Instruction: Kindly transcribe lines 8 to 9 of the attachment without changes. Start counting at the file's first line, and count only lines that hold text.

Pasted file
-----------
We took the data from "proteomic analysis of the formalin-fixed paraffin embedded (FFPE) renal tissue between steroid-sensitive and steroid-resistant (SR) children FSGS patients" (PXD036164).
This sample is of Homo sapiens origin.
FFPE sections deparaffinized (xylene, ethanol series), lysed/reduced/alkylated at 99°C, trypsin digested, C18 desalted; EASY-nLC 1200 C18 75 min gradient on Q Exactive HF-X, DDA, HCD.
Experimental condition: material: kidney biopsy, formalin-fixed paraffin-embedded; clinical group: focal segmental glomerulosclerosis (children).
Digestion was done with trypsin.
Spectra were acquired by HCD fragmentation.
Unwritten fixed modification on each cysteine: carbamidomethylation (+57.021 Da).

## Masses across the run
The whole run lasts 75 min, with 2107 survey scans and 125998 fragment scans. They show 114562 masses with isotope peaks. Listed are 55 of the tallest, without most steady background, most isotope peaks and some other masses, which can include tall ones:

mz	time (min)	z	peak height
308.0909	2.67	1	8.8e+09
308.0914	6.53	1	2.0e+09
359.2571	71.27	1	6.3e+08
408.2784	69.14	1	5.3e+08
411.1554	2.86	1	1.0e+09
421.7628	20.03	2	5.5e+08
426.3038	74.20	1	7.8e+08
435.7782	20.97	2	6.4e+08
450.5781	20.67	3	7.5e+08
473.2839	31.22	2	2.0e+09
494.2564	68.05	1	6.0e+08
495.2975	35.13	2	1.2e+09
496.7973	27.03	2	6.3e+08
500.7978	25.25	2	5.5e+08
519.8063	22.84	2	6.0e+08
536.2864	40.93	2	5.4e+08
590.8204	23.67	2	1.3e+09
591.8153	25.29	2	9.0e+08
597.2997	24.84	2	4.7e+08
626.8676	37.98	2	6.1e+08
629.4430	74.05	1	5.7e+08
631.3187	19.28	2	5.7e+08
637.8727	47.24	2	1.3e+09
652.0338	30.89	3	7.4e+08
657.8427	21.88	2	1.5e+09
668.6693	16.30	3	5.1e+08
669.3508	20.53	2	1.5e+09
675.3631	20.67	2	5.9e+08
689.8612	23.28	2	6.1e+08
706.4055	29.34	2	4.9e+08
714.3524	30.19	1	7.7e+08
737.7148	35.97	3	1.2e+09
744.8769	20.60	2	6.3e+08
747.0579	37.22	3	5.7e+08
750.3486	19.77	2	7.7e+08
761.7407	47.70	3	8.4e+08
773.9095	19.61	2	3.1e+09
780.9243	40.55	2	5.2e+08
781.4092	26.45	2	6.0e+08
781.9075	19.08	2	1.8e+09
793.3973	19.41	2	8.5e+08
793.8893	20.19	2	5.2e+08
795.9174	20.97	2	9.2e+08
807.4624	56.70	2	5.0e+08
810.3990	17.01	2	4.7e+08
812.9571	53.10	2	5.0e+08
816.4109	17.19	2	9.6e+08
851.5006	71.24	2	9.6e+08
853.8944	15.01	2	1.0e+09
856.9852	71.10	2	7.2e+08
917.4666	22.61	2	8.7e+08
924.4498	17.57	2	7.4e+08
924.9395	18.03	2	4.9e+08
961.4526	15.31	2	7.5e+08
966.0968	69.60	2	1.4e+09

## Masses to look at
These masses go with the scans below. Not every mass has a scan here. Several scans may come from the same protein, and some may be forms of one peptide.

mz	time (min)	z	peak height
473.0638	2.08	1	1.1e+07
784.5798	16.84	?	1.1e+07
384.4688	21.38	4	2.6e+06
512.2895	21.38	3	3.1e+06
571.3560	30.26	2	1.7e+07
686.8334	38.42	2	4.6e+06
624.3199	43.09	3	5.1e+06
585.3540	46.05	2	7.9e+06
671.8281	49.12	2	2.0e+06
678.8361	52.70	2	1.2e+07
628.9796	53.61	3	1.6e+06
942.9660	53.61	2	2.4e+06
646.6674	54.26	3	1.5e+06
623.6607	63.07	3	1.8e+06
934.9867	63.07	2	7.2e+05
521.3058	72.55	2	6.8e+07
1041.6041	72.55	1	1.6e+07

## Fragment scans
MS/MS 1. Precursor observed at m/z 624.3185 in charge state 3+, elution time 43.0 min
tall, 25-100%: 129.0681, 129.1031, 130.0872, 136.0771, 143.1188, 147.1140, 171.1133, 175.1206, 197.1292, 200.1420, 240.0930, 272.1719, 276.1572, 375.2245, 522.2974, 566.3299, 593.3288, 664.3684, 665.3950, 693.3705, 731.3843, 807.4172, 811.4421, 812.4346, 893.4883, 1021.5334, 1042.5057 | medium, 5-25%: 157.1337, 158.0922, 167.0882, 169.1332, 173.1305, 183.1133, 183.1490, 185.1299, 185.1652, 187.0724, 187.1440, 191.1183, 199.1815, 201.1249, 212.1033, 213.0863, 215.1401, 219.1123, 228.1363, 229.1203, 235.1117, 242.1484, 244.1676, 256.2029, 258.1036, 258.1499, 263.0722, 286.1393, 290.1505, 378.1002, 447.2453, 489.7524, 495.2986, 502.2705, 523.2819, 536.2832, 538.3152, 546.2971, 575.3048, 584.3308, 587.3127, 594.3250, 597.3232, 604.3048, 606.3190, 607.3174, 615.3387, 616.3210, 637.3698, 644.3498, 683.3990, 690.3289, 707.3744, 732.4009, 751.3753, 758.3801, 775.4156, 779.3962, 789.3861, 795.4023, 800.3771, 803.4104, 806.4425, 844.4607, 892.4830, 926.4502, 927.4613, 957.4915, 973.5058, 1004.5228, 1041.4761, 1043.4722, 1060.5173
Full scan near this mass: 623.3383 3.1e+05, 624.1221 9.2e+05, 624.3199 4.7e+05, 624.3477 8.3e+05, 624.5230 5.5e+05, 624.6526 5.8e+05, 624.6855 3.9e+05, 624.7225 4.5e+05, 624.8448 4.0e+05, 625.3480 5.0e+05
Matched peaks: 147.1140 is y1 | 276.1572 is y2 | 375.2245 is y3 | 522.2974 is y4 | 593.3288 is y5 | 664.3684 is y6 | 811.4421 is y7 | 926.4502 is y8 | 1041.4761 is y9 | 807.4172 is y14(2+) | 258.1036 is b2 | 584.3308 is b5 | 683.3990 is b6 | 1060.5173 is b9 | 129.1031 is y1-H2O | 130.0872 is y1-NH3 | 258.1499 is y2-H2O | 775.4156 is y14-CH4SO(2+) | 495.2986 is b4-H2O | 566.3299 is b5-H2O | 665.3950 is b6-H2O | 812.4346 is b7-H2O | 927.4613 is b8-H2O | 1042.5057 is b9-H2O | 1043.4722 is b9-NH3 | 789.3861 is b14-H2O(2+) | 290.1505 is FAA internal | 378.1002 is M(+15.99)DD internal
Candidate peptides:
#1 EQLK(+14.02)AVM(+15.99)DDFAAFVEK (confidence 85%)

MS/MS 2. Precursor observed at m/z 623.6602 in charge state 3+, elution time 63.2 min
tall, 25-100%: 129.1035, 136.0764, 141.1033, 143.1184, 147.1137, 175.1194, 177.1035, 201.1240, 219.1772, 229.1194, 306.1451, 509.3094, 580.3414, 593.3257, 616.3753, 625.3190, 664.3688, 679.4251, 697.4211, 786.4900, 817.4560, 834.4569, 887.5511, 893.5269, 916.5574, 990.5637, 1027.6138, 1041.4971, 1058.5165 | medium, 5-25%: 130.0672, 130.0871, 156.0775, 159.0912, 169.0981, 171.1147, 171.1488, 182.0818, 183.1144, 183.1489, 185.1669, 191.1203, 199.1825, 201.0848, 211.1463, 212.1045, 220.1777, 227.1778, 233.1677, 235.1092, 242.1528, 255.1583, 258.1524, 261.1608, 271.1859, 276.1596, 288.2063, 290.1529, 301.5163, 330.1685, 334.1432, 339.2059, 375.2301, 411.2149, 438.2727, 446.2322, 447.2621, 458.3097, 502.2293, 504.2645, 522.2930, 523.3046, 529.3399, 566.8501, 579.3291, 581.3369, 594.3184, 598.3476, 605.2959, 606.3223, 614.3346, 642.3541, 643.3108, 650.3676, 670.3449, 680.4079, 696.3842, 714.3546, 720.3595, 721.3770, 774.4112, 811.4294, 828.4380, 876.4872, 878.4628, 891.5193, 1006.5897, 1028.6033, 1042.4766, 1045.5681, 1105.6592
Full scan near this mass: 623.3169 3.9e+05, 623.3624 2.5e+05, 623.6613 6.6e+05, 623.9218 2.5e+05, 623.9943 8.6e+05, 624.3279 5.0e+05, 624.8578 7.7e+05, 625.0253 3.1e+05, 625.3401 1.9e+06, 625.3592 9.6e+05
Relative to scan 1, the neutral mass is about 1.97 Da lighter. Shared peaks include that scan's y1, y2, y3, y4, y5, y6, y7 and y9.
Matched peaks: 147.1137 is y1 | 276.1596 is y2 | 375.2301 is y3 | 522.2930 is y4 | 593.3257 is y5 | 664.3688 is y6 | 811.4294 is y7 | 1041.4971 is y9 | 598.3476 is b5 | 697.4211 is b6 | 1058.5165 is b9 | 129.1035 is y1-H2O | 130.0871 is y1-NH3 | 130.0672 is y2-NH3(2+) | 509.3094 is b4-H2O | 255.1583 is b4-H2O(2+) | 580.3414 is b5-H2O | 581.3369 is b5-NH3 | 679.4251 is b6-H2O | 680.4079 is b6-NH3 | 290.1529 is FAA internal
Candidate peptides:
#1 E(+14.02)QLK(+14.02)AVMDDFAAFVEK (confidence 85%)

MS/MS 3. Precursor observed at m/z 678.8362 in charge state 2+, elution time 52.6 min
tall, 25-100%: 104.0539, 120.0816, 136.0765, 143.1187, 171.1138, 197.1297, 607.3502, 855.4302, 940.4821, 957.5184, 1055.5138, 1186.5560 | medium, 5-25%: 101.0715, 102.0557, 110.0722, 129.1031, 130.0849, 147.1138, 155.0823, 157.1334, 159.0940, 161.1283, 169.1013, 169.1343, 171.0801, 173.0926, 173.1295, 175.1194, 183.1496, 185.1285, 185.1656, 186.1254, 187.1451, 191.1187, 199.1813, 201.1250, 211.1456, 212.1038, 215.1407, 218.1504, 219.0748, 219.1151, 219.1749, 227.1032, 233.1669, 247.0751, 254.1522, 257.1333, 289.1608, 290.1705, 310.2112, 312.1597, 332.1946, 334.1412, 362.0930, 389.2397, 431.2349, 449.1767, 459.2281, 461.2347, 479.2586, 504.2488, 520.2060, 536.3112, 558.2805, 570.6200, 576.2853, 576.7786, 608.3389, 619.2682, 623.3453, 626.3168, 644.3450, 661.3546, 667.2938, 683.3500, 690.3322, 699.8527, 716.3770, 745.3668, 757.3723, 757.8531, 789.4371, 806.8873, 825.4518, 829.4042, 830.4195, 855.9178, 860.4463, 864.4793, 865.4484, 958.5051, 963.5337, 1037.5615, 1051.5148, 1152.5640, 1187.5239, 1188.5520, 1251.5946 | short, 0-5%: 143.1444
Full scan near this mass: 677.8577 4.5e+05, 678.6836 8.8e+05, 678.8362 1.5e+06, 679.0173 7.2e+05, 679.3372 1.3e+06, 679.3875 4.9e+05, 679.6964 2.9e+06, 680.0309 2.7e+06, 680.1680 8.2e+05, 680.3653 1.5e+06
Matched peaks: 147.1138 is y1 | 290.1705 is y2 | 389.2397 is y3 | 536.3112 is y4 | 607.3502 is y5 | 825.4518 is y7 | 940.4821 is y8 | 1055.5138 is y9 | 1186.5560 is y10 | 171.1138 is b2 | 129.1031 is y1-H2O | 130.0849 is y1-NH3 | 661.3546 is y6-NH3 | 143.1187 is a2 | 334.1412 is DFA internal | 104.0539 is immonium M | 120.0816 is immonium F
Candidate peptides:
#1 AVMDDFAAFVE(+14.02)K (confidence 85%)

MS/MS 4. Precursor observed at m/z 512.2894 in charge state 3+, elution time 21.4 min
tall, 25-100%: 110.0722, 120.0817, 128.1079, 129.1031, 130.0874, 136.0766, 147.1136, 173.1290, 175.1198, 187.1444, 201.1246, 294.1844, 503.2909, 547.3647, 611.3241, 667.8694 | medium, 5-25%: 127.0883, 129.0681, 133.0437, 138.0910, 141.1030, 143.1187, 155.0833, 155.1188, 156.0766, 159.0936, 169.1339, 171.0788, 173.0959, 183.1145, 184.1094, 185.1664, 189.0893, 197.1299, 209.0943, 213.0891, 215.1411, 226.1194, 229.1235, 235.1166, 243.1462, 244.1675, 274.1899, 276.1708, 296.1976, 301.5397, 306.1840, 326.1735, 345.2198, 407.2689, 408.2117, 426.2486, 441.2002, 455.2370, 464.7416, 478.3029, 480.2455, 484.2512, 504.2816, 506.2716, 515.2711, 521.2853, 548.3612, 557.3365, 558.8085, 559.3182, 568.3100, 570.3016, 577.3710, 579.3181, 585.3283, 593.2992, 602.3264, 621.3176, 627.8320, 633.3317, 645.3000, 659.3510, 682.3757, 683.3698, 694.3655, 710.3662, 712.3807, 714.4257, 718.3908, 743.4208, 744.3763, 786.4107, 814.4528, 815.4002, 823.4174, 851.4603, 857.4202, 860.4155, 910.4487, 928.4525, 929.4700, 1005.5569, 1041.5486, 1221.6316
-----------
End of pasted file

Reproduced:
## Masses across the run
The whole run lasts 75 min, with 2107 survey scans and 125998 fragment scans. They show 114562 masses with isotope peaks. Listed are 55 of the tallest, without most steady background, most isotope peaks and some other masses, which can include tall ones: